This is one of the first questions that Advertisers, Marketers, Retailers, Investors and nearly everyone that we talk to about Beacons ask. The question comes from an era where having Bluetooth ‘ON’ used to be expensive in terms of power usage and the number of use cases for it was also limited.
But, things are different now. The last 7 years has seen the adoption of Bluetooth 4.0 as the primary standard for nearly all Smartphones. And with the advent of 4.0 and subsequent standards (adoption of 5.0 is still in its infancy), the question about ‘Power usage’ has reduced quite a bit. Actually, the power consumption in comparison with WiFi is significantly lower in case of certain use cases.
“Bluetooth uses less than 3 percent of the power required by Wi-Fi for the same tasks. For example, sending data at the rate of 75 bytes per second over Wi-Fi requires approximately 80 milliwatts of electrical power. Sending data at the same rate over Bluetooth consumes only 2 milliwatts.”
While it may not matter to people in terms of actual usage, the (mis)conception that Bluetooth was draining battery has gone down significantly.
Now, to the larger question of how many people keep it ‘ON’?
With the advent of Health & Fitness devices, Smart home Devices, Smart Watches & Connected Cars, the number of devices which need Bluetooth ‘ON’ has increased significantly in the last 3–4 years. Bluetooth is also becoming the de-facto standard for connecting all of our devices together, and this should lead to the network effect of more smartphones keeping bluetooth ‘ON’ and more devices coming to the market. In 2015 & 2016, Rover & Google reported that nearly 40% & 50% of its users keep Bluetooth ON. As per the latest note from Rover,
“Bluetooth ‘on’ rates have increased significantly to over 60% (~20% growth since spring 2015)”.
And this number is only going to increase as the market is giving people more reasons to keep Bluetooth ‘ON’. However, we are still left with the half way mark. (However, please note that most of the studies are either of North American or European in nature. And these numbers will vary across geographies, age-segments, locations etc.)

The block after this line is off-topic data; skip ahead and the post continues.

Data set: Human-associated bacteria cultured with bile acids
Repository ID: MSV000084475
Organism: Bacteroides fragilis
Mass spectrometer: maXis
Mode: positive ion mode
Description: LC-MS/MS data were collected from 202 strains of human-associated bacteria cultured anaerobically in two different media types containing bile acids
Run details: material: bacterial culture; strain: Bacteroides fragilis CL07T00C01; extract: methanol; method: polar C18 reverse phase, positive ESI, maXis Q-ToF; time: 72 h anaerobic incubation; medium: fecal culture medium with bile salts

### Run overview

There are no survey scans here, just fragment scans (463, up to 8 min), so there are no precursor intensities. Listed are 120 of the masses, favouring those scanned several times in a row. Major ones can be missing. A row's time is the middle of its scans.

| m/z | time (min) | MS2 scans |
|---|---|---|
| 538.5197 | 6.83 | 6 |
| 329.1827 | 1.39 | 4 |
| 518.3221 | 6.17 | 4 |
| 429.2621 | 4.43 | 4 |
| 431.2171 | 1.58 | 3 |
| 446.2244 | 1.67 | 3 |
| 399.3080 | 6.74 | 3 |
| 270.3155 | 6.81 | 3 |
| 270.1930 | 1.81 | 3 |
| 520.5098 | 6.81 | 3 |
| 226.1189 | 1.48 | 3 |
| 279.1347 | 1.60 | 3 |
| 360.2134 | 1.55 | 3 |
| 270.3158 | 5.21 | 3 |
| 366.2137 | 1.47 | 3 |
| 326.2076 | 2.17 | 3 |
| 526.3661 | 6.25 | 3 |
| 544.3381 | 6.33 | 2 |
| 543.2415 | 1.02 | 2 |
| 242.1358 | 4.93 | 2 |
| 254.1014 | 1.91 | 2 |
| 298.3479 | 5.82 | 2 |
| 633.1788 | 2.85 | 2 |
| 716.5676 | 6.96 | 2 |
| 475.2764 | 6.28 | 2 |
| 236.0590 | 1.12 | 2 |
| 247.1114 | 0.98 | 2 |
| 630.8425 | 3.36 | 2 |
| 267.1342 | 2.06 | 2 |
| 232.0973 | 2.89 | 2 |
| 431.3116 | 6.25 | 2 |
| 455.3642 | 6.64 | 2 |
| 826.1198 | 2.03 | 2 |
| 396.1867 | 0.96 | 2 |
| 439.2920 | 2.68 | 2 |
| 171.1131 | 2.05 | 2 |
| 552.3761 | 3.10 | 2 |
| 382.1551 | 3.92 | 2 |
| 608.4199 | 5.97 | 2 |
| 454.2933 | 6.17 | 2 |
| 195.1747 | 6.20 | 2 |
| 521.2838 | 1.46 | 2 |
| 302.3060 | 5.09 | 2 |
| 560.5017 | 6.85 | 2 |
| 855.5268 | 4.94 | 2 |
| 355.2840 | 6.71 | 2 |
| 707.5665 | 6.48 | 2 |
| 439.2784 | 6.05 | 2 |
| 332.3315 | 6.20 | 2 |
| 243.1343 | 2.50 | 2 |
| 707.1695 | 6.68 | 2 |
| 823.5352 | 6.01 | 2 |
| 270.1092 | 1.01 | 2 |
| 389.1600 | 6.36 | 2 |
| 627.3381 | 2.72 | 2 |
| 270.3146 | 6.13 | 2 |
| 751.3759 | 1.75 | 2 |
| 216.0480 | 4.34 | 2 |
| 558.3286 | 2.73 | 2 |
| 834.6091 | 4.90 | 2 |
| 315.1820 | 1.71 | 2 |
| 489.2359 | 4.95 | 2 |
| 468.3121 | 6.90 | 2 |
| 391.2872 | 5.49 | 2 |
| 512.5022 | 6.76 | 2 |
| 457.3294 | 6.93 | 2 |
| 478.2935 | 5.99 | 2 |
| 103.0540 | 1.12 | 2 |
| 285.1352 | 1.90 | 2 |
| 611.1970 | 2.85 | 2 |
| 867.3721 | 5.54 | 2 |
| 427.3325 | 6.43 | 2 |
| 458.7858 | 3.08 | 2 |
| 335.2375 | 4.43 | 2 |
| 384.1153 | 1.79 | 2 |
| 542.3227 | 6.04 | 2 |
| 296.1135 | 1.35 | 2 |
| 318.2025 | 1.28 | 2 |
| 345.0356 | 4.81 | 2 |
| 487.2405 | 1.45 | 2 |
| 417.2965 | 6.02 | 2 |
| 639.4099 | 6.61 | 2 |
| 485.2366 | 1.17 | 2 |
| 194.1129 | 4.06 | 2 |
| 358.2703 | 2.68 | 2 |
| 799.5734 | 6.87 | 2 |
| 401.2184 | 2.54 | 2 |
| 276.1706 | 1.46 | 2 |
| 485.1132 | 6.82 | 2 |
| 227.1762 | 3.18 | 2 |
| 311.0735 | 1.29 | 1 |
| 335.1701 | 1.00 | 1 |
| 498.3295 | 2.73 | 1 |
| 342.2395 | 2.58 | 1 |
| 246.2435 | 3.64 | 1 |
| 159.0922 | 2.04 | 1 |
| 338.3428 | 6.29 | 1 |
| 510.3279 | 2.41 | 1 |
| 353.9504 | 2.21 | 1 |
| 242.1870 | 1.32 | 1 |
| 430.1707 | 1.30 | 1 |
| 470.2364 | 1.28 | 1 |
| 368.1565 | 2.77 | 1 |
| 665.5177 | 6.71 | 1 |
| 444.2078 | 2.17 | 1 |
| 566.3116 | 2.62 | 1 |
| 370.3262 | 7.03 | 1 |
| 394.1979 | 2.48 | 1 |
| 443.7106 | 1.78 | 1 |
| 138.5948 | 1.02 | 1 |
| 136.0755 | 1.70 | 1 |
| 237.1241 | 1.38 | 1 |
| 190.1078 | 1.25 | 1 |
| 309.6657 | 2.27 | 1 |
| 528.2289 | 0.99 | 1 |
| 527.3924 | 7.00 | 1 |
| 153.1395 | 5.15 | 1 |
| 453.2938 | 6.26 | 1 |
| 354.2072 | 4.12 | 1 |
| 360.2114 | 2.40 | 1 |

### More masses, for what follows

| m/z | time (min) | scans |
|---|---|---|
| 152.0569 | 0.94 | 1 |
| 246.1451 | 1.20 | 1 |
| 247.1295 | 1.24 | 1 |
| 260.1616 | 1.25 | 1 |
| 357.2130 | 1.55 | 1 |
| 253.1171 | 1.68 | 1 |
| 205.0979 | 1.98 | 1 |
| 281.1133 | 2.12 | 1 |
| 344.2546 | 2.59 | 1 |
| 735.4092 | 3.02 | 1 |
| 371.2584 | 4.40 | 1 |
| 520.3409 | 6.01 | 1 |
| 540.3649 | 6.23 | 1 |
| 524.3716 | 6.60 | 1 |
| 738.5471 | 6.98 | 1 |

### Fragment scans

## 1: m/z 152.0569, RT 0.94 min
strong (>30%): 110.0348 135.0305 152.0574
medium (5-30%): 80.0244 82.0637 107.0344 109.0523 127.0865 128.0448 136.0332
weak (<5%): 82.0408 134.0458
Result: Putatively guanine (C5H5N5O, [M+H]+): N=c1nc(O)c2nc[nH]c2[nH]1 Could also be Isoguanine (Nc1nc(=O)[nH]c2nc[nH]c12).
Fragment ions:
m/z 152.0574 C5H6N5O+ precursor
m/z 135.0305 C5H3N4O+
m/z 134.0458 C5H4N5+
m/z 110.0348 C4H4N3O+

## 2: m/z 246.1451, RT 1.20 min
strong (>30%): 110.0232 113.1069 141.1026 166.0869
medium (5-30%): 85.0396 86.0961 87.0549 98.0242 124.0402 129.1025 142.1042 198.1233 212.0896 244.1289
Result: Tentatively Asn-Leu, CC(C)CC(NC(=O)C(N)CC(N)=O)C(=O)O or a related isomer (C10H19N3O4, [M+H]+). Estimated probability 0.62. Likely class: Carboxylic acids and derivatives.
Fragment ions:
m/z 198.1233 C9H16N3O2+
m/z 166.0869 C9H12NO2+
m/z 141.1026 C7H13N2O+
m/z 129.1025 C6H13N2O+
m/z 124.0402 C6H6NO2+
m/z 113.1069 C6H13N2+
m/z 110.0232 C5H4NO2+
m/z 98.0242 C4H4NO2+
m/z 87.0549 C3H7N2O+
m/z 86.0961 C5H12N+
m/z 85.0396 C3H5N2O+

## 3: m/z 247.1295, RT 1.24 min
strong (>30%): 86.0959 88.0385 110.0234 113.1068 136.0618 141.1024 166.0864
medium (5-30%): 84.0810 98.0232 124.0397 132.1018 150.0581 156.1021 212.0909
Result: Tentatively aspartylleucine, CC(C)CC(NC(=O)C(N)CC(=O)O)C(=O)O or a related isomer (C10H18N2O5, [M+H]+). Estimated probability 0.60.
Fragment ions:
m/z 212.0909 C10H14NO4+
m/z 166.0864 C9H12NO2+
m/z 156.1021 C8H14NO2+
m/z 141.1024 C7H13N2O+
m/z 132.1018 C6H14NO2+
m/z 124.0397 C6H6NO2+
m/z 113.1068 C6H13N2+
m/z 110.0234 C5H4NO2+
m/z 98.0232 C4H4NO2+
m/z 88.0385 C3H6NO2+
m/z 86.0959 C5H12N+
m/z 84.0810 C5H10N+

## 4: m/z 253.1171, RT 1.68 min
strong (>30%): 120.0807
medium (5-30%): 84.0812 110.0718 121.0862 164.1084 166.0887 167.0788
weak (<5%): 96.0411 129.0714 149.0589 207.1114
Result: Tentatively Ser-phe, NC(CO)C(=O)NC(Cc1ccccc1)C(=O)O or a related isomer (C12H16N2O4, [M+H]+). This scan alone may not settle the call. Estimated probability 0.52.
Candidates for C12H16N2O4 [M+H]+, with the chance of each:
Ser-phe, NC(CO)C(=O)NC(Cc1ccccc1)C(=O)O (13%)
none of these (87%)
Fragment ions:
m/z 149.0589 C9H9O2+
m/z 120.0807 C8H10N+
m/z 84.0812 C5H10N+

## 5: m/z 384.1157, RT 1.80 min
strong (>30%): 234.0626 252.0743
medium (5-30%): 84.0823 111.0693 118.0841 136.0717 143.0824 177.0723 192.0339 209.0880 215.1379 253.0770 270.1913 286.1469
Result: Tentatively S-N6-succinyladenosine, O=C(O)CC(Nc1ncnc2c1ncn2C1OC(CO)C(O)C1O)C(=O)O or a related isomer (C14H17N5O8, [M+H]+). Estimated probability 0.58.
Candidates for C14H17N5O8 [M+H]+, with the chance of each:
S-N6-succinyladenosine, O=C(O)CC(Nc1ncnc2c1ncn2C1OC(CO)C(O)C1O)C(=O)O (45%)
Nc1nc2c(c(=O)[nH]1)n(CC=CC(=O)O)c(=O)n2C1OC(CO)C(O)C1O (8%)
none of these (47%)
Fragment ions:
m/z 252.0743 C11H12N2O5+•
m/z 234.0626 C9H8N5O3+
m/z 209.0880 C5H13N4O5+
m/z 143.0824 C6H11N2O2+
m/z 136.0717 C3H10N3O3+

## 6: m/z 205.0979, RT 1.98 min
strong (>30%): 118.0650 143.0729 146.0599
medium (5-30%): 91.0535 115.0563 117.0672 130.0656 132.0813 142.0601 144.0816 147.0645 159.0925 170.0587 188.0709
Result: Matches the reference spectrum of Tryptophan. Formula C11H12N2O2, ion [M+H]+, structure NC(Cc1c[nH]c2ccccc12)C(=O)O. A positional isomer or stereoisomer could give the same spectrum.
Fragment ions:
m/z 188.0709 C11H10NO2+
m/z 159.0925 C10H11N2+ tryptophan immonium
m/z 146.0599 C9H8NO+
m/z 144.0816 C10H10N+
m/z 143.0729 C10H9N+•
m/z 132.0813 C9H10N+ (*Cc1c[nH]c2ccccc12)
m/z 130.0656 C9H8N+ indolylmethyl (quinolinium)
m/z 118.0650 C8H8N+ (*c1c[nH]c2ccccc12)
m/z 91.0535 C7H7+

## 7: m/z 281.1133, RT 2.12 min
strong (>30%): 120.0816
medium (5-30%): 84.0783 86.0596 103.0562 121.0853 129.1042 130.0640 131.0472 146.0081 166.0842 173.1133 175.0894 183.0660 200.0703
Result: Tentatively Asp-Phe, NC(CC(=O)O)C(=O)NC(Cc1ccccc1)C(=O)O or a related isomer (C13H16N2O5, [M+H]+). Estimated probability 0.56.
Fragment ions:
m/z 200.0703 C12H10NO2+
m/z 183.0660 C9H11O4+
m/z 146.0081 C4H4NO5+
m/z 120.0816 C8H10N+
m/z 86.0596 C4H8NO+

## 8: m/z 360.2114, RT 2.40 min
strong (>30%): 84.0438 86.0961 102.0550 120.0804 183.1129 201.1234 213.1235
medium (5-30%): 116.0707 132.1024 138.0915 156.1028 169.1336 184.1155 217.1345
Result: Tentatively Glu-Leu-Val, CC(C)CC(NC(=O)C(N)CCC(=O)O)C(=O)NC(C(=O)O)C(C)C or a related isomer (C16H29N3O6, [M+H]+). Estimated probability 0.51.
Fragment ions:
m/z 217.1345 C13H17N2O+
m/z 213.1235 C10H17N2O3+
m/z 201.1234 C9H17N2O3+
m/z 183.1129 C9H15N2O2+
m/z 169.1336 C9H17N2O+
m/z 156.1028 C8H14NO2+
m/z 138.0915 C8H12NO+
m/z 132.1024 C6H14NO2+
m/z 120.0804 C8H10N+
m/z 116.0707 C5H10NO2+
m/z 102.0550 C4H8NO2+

The most important driver in the last year or so have been the addition of devices from Smartphone manufacturers that need Bluetooth to be ‘ON’. For example, the iPhone AirPods which uses Bluetooth as the primary connectivity medium making users to leave the setting to default ‘ON’. And given the trend by Apple, others will follow leading to better adoption.
How about Smart Watches & other connected devices?
Smartwatches despite its troubles in terms of adoption, still dominate the Wearable segment with nearly 400+MN shipments expected by 2019. At this moment, the market is split between Apple & Google and the feature additions should ensure that these go beyond the typical applications of today. Possibly, bring in AR/VR into these devices.
Also, many devices in your smart home are typically connected over Bluetooth as they run on battery to ensure longevity. WiFi as a connectivity technology is popular as it can provide Web Access, but Bluetooth is more efficient with power and you don’t want to be changing batteries in all your devices like motion detectors and light sensors every month. However, Smart Homes tend to use 4 major standards namely, ZigBee, Z-Wave, Thread and Bluetooth Low Energy. Each standard has its own pros and cons but the other 3 don’t have the advantage that Bluetooth Low energy has. It is available in nearly every Smartphone, which should lead to more manufacturers supporting it.
Car Entertainment systems which typically use Bluetooth as the connectivity medium are becoming popular, but in India it is still restricted to the higher end segment. So, this means that in Malls/Office-spaces the number of people with Bluetooth ‘ON’ should be higher than normal.
But, the most important cog in this market is the Advertiser/Marketer. They will become more savvy to engaging the user while requiring them to turn on bluetooth. Once the benefits become clearer, the adoption will become better.
With all these factors playing a role in adoption, Bluetooth default setting moving to ‘ON’ and Beacon usage should only increase in the future.